Eric Ries — American Businessman born on September 22, 1979,

Eric Ries is a Silicon Valley entrepreneur and author recognized for pioneering the lean startup movement, a new-business strategy which directs startup companies to allocate their resources as efficiently as possible. He is a blogger within the technology entrepreneur community... (wikipedia)

Customers don't know what they want. There's plenty of good psychology research that shows that people are not able to accurately predict how they would behave in the future. So asking them, 'Would you buy my product if it had these three features?' or 'How would you react if we changed our product this way?' is a waste of time. They don't know.
There is no greater country on Earth for entrepreneurship than America. In every category, from the high-tech world of Silicon Valley, where I live, to University R&D labs, to countless Main Street small business owners, Americans are taking risks, embracing new ideas and - most importantly - creating jobs.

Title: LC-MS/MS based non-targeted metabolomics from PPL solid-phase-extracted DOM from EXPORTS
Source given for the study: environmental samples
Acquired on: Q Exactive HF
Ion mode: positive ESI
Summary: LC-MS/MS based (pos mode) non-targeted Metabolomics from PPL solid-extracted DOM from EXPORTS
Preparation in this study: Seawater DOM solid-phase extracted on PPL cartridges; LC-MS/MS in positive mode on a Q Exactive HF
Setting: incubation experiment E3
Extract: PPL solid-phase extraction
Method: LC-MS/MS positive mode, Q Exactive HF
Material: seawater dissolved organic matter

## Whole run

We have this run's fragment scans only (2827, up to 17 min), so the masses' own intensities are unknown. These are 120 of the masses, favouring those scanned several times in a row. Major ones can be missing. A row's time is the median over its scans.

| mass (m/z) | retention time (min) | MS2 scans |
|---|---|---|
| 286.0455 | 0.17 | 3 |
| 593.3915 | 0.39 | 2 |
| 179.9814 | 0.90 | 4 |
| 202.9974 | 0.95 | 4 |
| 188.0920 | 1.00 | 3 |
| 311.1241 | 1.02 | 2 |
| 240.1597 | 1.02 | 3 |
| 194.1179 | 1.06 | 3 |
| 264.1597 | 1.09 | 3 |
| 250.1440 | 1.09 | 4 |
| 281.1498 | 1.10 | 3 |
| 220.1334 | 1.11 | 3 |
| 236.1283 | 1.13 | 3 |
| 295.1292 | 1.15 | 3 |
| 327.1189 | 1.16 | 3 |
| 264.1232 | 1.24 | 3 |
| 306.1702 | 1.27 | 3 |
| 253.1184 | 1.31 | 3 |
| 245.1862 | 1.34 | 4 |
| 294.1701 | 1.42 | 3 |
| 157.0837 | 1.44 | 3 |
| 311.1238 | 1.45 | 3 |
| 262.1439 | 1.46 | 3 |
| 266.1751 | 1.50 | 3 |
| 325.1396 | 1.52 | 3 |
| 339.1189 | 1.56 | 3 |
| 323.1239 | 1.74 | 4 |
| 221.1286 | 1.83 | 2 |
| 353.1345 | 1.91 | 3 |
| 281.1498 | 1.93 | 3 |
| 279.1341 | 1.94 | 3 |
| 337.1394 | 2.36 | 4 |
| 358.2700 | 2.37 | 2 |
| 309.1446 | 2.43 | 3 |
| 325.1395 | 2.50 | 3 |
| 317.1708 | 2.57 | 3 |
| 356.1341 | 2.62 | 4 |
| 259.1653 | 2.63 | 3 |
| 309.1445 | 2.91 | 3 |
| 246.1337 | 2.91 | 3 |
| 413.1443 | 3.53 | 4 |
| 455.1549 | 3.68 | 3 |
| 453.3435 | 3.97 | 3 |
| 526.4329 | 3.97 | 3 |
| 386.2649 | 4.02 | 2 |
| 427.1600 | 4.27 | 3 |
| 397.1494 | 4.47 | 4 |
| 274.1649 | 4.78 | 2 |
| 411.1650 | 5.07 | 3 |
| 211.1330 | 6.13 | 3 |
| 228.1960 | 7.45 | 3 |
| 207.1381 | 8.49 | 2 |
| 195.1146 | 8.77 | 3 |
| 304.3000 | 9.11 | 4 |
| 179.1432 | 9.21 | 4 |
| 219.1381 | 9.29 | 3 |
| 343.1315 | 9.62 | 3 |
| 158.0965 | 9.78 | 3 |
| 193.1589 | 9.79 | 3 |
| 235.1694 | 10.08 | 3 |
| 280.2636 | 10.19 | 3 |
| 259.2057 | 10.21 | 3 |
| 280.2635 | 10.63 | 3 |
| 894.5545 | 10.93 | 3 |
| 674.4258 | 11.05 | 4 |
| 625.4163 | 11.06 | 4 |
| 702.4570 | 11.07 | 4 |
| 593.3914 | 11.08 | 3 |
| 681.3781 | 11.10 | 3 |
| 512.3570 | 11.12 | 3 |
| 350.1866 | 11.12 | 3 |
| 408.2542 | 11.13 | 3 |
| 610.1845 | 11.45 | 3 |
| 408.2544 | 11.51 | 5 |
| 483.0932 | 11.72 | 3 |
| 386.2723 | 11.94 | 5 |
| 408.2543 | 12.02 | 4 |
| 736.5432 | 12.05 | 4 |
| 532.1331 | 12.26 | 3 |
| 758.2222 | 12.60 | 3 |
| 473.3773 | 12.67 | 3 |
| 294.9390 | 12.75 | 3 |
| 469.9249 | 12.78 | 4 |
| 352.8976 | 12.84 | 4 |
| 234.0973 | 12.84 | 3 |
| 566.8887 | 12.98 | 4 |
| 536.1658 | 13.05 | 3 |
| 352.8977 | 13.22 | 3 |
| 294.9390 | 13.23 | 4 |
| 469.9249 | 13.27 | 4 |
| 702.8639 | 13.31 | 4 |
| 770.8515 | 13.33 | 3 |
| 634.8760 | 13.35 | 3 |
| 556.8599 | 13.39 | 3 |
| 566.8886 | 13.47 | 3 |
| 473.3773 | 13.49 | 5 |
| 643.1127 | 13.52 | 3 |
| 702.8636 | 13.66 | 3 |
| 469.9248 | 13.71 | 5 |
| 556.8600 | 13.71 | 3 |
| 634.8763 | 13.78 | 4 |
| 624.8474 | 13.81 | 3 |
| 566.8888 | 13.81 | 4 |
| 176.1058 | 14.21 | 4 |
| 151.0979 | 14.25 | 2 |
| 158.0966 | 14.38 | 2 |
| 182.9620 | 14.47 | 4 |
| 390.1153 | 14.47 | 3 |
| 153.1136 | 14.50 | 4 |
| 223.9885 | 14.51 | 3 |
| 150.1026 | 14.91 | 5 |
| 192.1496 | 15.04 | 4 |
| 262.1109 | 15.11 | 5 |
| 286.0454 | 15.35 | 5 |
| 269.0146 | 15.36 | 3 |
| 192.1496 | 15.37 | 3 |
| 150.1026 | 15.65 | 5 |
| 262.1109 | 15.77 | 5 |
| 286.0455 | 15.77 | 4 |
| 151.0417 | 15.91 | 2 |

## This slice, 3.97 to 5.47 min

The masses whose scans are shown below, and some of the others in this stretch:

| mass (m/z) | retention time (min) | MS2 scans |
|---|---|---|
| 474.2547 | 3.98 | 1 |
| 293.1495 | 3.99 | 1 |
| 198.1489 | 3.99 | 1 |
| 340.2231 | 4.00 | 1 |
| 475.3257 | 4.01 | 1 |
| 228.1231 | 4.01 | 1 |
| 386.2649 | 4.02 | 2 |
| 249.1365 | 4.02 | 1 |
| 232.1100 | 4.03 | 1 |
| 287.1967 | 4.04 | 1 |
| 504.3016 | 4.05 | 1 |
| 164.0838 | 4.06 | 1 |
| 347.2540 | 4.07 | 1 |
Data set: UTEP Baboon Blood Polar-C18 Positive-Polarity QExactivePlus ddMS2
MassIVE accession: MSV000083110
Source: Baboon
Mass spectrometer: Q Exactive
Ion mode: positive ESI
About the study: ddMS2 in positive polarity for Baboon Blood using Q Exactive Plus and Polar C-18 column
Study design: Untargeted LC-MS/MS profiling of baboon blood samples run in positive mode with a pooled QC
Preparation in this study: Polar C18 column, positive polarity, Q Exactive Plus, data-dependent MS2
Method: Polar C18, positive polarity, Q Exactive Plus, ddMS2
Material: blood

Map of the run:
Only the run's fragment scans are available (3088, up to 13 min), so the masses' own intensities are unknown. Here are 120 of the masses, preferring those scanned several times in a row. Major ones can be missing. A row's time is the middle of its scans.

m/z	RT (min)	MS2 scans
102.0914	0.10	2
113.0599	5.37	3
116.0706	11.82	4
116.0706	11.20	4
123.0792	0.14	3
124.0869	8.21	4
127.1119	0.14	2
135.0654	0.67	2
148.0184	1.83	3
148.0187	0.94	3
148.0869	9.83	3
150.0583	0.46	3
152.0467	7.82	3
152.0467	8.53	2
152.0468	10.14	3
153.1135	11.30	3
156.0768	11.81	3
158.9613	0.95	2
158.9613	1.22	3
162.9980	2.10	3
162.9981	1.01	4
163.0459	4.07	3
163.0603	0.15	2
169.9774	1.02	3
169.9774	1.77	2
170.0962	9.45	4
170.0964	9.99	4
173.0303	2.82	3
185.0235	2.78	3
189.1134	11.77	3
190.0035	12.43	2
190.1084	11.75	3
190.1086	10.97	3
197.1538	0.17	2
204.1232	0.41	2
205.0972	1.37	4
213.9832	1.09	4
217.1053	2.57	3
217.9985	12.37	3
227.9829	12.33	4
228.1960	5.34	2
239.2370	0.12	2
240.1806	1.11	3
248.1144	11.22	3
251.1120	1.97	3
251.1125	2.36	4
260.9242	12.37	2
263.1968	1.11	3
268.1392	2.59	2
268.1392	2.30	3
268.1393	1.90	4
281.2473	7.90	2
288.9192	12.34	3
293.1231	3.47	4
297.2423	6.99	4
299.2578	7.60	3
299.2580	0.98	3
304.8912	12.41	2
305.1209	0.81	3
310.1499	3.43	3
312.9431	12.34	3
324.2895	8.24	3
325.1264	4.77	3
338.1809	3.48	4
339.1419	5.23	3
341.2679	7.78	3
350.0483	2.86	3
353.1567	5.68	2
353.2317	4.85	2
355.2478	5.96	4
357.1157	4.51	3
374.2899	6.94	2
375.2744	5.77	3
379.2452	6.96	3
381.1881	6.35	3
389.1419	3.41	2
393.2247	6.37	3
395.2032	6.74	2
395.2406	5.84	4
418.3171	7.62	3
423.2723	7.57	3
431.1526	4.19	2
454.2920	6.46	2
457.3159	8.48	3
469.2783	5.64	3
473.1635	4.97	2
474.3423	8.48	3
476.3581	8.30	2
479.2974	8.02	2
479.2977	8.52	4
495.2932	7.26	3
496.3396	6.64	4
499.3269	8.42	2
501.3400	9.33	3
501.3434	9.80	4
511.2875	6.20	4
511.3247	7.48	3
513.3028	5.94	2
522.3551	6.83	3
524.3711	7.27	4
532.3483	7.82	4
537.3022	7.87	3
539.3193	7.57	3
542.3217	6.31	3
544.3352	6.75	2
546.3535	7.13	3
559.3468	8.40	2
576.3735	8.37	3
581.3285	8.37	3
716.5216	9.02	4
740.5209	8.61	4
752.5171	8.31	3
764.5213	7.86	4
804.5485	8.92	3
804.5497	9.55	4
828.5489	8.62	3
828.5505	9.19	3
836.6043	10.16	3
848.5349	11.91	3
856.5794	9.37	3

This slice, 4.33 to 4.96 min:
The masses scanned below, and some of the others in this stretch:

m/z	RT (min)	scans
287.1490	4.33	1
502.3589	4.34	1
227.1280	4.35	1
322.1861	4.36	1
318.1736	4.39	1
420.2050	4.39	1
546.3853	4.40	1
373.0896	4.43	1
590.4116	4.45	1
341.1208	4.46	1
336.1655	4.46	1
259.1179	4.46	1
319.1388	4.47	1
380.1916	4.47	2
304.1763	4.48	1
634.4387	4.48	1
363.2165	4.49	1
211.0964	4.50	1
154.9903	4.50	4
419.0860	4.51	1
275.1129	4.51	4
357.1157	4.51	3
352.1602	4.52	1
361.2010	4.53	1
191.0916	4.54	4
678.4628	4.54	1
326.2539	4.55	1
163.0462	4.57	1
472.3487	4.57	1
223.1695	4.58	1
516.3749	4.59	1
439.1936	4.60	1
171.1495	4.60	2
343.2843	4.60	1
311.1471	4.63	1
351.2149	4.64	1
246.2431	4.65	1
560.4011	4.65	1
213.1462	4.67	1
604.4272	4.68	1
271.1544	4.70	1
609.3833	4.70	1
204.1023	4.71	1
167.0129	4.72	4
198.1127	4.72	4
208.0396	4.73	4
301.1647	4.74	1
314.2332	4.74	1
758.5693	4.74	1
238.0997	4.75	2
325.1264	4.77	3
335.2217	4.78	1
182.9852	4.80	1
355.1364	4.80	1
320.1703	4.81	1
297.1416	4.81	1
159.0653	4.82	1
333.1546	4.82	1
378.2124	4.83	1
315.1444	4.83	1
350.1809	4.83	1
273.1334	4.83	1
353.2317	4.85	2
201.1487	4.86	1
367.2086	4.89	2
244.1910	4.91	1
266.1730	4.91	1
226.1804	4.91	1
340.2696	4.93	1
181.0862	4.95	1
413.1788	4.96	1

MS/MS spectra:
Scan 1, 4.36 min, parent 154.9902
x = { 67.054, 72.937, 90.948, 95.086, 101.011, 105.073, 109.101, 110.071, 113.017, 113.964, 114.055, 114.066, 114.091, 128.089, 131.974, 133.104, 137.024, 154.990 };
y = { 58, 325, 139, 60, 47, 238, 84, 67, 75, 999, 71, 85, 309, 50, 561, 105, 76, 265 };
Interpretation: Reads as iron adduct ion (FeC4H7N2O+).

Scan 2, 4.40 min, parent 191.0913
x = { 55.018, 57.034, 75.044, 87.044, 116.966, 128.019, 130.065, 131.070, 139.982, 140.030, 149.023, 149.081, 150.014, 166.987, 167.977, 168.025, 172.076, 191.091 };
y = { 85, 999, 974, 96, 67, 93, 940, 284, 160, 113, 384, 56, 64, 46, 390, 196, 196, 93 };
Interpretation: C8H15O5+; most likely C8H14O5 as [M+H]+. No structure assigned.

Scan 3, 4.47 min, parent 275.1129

The biggest start-up successes - from Henry Ford to Bill Gates to Mark Zuckerberg - were pioneered by people from solidly middle-class backgrounds. These founders were not wealthy when they began. They were hungry for success, but knew they had a solid support system to fall back on if they failed.
Start-up success is not a consequence of good genes or being in the right place at the right time. Success can be engineered by following the right process, which means it can be learned, which means it can be taught.
If your goal is to make money, becoming an entrepreneur is a sucker's bet. Sure, some entrepreneurs make a lot of money, but if you calculate the amount of stress-inducing work and time it takes and multiply that by the low likelihood of success and eventual payoff, it is not a great way to get rich.